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Mahtomedi fans taunted Asian kids on Como Park High girls soccer team

Mahtomedi's girls soccer team is a Minnesota powerhouse. Some of its fans have yet to achieve that distinction.

Mahtomedi's girls soccer team is a Minnesota powerhouse. Some of its fans have yet to achieve that distinction. Mark Hvidsten

The St. Paul suburb of Mahtomedi is known for its schools, the kind that have parents itching to make them home to their children. But this fine education has proven impotent against a group of boys who root for the Mahtomedi High girls soccer team.

The Zephyrs are a powerhouse, having won the last two Class A championships and spending much of this year ranked as Minnesota's No. 1 team. They had a playoff game against Como Park High, the champs of St. Paul who'd outscored conference opponents 33-2 this season.

The match would not go well for Como, neither on scoreboard nor in the stands.

The Como Park squad is filled with a rainbow of players, featuring a heavy complement of Asian kids. Parents say a group of 10 or so Mahtomedi boys took to taunting those players, telling them to go back to where they came from and giving them the names of Asian foods.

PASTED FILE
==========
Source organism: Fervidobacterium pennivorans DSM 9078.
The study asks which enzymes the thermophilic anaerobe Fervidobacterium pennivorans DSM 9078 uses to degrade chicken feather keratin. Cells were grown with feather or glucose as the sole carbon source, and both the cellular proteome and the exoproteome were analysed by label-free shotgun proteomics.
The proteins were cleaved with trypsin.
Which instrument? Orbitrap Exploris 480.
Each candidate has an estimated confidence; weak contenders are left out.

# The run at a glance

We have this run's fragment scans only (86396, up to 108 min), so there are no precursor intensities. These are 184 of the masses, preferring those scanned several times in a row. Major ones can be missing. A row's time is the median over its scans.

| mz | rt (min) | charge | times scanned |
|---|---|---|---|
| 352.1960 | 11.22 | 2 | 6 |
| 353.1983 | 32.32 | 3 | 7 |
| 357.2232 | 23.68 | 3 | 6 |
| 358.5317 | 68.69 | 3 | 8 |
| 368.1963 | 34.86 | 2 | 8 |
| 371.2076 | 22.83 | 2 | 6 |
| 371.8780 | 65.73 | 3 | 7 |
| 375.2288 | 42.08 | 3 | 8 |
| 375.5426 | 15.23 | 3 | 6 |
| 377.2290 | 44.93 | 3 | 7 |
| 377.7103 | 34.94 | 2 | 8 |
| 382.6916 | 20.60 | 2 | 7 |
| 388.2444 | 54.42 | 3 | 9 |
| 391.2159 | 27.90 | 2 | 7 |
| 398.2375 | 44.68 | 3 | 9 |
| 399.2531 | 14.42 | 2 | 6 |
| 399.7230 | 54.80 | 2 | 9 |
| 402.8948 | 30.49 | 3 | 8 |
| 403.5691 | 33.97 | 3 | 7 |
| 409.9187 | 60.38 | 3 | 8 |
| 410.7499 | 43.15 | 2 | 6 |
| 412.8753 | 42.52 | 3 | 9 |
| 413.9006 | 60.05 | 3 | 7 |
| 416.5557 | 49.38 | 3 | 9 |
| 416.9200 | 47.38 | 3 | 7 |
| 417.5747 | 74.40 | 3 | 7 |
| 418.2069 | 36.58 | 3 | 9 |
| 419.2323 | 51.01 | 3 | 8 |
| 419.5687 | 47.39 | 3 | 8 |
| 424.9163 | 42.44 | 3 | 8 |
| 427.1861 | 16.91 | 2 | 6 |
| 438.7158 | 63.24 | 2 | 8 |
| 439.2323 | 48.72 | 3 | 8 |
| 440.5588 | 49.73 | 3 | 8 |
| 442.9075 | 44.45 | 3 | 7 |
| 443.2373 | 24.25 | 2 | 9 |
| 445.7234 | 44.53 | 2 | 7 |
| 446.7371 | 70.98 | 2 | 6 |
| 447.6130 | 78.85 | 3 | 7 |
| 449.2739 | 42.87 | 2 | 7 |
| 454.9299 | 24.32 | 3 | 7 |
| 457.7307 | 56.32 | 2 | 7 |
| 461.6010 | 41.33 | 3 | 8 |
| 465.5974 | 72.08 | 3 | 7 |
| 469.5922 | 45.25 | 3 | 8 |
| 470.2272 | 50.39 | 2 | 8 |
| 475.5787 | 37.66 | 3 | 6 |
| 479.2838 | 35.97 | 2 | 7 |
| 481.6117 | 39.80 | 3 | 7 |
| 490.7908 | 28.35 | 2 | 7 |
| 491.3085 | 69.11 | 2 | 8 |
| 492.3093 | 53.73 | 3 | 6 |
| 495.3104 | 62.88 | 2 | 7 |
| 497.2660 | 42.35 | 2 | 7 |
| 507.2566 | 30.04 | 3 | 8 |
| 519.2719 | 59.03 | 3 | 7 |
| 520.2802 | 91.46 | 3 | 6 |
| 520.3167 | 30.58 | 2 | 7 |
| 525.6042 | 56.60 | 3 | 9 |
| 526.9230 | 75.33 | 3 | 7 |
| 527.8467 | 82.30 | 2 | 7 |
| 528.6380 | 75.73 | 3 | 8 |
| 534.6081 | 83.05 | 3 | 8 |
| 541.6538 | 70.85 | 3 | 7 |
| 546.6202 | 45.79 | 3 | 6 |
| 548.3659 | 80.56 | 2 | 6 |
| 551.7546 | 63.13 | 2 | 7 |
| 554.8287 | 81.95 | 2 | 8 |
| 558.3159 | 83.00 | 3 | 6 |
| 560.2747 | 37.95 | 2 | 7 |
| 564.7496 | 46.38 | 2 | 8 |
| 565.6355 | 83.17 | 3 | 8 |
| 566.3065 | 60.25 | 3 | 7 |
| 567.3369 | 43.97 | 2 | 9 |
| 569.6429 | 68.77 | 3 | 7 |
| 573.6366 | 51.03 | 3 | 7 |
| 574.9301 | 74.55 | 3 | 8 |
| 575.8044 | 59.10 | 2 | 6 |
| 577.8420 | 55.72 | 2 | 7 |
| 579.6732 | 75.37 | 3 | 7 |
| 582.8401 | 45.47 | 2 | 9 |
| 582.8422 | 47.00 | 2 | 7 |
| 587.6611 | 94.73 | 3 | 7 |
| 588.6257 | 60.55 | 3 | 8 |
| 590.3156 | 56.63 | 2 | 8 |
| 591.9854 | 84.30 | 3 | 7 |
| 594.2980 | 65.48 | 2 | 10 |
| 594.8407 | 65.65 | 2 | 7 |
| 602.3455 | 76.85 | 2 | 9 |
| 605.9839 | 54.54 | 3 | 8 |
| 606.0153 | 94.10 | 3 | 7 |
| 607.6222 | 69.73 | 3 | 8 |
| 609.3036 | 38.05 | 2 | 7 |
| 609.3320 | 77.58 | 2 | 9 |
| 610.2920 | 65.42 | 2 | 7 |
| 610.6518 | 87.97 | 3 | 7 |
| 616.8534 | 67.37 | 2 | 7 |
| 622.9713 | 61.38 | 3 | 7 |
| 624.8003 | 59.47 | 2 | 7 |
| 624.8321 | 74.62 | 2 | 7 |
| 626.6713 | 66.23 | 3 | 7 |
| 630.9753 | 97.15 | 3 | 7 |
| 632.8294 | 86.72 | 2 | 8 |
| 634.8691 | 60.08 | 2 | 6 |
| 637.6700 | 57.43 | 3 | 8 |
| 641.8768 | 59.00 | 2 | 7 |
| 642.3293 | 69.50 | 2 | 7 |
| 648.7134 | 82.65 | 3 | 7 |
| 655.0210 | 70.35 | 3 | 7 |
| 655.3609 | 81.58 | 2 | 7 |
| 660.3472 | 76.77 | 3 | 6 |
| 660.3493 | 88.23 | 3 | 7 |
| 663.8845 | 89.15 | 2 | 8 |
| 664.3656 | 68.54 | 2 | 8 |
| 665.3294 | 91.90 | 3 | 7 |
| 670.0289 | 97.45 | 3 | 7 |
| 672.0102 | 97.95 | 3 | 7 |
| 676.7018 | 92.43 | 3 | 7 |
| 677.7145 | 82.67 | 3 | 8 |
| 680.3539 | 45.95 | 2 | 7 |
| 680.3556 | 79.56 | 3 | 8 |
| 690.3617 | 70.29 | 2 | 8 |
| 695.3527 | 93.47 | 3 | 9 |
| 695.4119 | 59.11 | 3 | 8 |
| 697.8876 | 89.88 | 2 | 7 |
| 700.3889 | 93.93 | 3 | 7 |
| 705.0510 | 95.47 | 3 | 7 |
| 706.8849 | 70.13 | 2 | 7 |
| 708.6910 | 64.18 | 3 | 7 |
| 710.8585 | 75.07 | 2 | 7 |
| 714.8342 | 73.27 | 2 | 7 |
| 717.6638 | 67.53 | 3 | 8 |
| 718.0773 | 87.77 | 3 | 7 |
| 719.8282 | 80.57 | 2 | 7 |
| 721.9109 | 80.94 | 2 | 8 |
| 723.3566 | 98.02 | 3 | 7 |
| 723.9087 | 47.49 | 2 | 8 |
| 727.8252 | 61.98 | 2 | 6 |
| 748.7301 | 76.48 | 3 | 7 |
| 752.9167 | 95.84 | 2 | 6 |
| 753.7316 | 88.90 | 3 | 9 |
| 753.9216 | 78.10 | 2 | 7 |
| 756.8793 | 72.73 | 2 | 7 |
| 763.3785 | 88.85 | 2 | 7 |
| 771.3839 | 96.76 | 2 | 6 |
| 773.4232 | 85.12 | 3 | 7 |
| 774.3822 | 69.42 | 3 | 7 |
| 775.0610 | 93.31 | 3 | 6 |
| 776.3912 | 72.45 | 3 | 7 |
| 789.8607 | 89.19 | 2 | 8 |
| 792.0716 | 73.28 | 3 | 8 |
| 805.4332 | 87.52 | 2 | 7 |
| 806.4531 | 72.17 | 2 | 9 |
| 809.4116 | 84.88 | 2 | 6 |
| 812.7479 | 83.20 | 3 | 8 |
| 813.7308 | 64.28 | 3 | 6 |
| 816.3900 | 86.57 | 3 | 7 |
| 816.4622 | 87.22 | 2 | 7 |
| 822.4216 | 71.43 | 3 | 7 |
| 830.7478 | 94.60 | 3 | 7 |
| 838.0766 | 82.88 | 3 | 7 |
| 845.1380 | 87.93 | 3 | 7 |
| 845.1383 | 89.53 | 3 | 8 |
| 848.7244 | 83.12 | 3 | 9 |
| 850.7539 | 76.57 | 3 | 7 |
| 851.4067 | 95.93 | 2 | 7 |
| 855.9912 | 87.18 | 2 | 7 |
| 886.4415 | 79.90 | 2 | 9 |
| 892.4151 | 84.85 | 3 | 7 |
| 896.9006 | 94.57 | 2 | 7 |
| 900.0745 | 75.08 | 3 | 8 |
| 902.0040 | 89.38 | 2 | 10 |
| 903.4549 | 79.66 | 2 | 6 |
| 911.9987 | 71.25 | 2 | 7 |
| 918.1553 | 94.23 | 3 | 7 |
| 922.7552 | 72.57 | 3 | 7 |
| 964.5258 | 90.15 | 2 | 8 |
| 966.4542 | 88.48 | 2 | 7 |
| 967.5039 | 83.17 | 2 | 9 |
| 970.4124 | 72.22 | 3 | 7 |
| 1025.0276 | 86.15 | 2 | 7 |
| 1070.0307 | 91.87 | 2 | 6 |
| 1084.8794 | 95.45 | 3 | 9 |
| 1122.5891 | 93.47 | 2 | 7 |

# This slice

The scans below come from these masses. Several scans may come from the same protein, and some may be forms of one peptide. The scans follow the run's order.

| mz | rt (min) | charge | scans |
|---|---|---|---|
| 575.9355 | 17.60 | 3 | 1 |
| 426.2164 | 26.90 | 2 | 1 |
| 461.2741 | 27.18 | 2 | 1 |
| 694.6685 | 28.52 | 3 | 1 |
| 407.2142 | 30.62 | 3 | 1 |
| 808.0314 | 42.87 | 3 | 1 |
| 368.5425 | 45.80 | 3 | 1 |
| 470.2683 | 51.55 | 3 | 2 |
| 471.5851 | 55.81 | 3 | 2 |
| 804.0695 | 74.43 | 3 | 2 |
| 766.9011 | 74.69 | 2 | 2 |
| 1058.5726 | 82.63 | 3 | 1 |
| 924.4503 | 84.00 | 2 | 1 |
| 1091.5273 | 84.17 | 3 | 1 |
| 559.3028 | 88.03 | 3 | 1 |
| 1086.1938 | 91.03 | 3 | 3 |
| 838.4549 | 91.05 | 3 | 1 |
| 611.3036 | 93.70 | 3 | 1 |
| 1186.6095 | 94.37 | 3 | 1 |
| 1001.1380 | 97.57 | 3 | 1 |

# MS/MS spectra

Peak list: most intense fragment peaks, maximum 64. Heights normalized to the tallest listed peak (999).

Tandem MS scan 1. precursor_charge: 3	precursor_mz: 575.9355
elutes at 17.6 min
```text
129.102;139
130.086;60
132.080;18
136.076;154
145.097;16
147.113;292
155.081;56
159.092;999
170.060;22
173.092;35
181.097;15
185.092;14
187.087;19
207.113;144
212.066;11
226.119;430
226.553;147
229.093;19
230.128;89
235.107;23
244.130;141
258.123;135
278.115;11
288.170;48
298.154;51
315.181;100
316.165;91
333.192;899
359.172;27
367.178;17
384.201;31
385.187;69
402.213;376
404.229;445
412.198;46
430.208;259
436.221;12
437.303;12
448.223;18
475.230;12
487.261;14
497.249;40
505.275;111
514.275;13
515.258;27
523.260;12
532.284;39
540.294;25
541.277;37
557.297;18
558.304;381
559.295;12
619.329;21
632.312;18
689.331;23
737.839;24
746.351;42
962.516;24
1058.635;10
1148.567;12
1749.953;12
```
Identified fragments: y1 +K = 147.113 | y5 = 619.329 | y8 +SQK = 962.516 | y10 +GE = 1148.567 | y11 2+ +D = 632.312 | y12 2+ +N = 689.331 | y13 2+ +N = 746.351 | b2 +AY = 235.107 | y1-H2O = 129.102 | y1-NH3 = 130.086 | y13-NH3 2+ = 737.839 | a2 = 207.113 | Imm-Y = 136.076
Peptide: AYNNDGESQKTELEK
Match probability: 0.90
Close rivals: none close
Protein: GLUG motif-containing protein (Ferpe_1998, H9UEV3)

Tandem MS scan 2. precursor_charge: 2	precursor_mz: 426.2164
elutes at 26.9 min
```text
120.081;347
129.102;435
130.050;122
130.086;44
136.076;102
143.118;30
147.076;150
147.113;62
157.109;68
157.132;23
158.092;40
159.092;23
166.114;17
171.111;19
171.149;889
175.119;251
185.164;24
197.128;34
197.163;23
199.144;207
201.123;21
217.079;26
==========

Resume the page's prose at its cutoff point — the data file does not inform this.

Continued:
Though the first insult is now standard operating procedure in lesser places like, say, the White House, it is still considered poor form here in North Flyover Country. The Hmong and Vietnamese who dominate Como's Asian community have been here for 50 years. This would make them very much at home—and raise suspicions of inadequacy over Mahtomedi's history curriculum.

The food thing? That was just punishingly unoriginal. So parents filed a complaint with the State High School League after Mahtomedi's 3-0 victory.

“She was kind of mad,” Francisco Armenta, whose daughter plays for Como, told the Pioneer Press. “They got a pretty good team and they don’t need to say anything of that stuff. They dominated us but there was no need for the name-calling or ‘going back to your country’ stuff.”

Mahtomedi says it's investigating. It also issued the obligatory written statement, since a heartfelt human response is far too much to ask for in these busy times.

“We share in their sadness, anger, and frustration about alleged behavioral activities at the October 15 soccer game and in their belief that players from both teams should play in an environment free from discrimination and that racial harassment is not tolerated on or off the field,” wrote Aaron Forsythe, Mahtomedi's associate principal of athletics.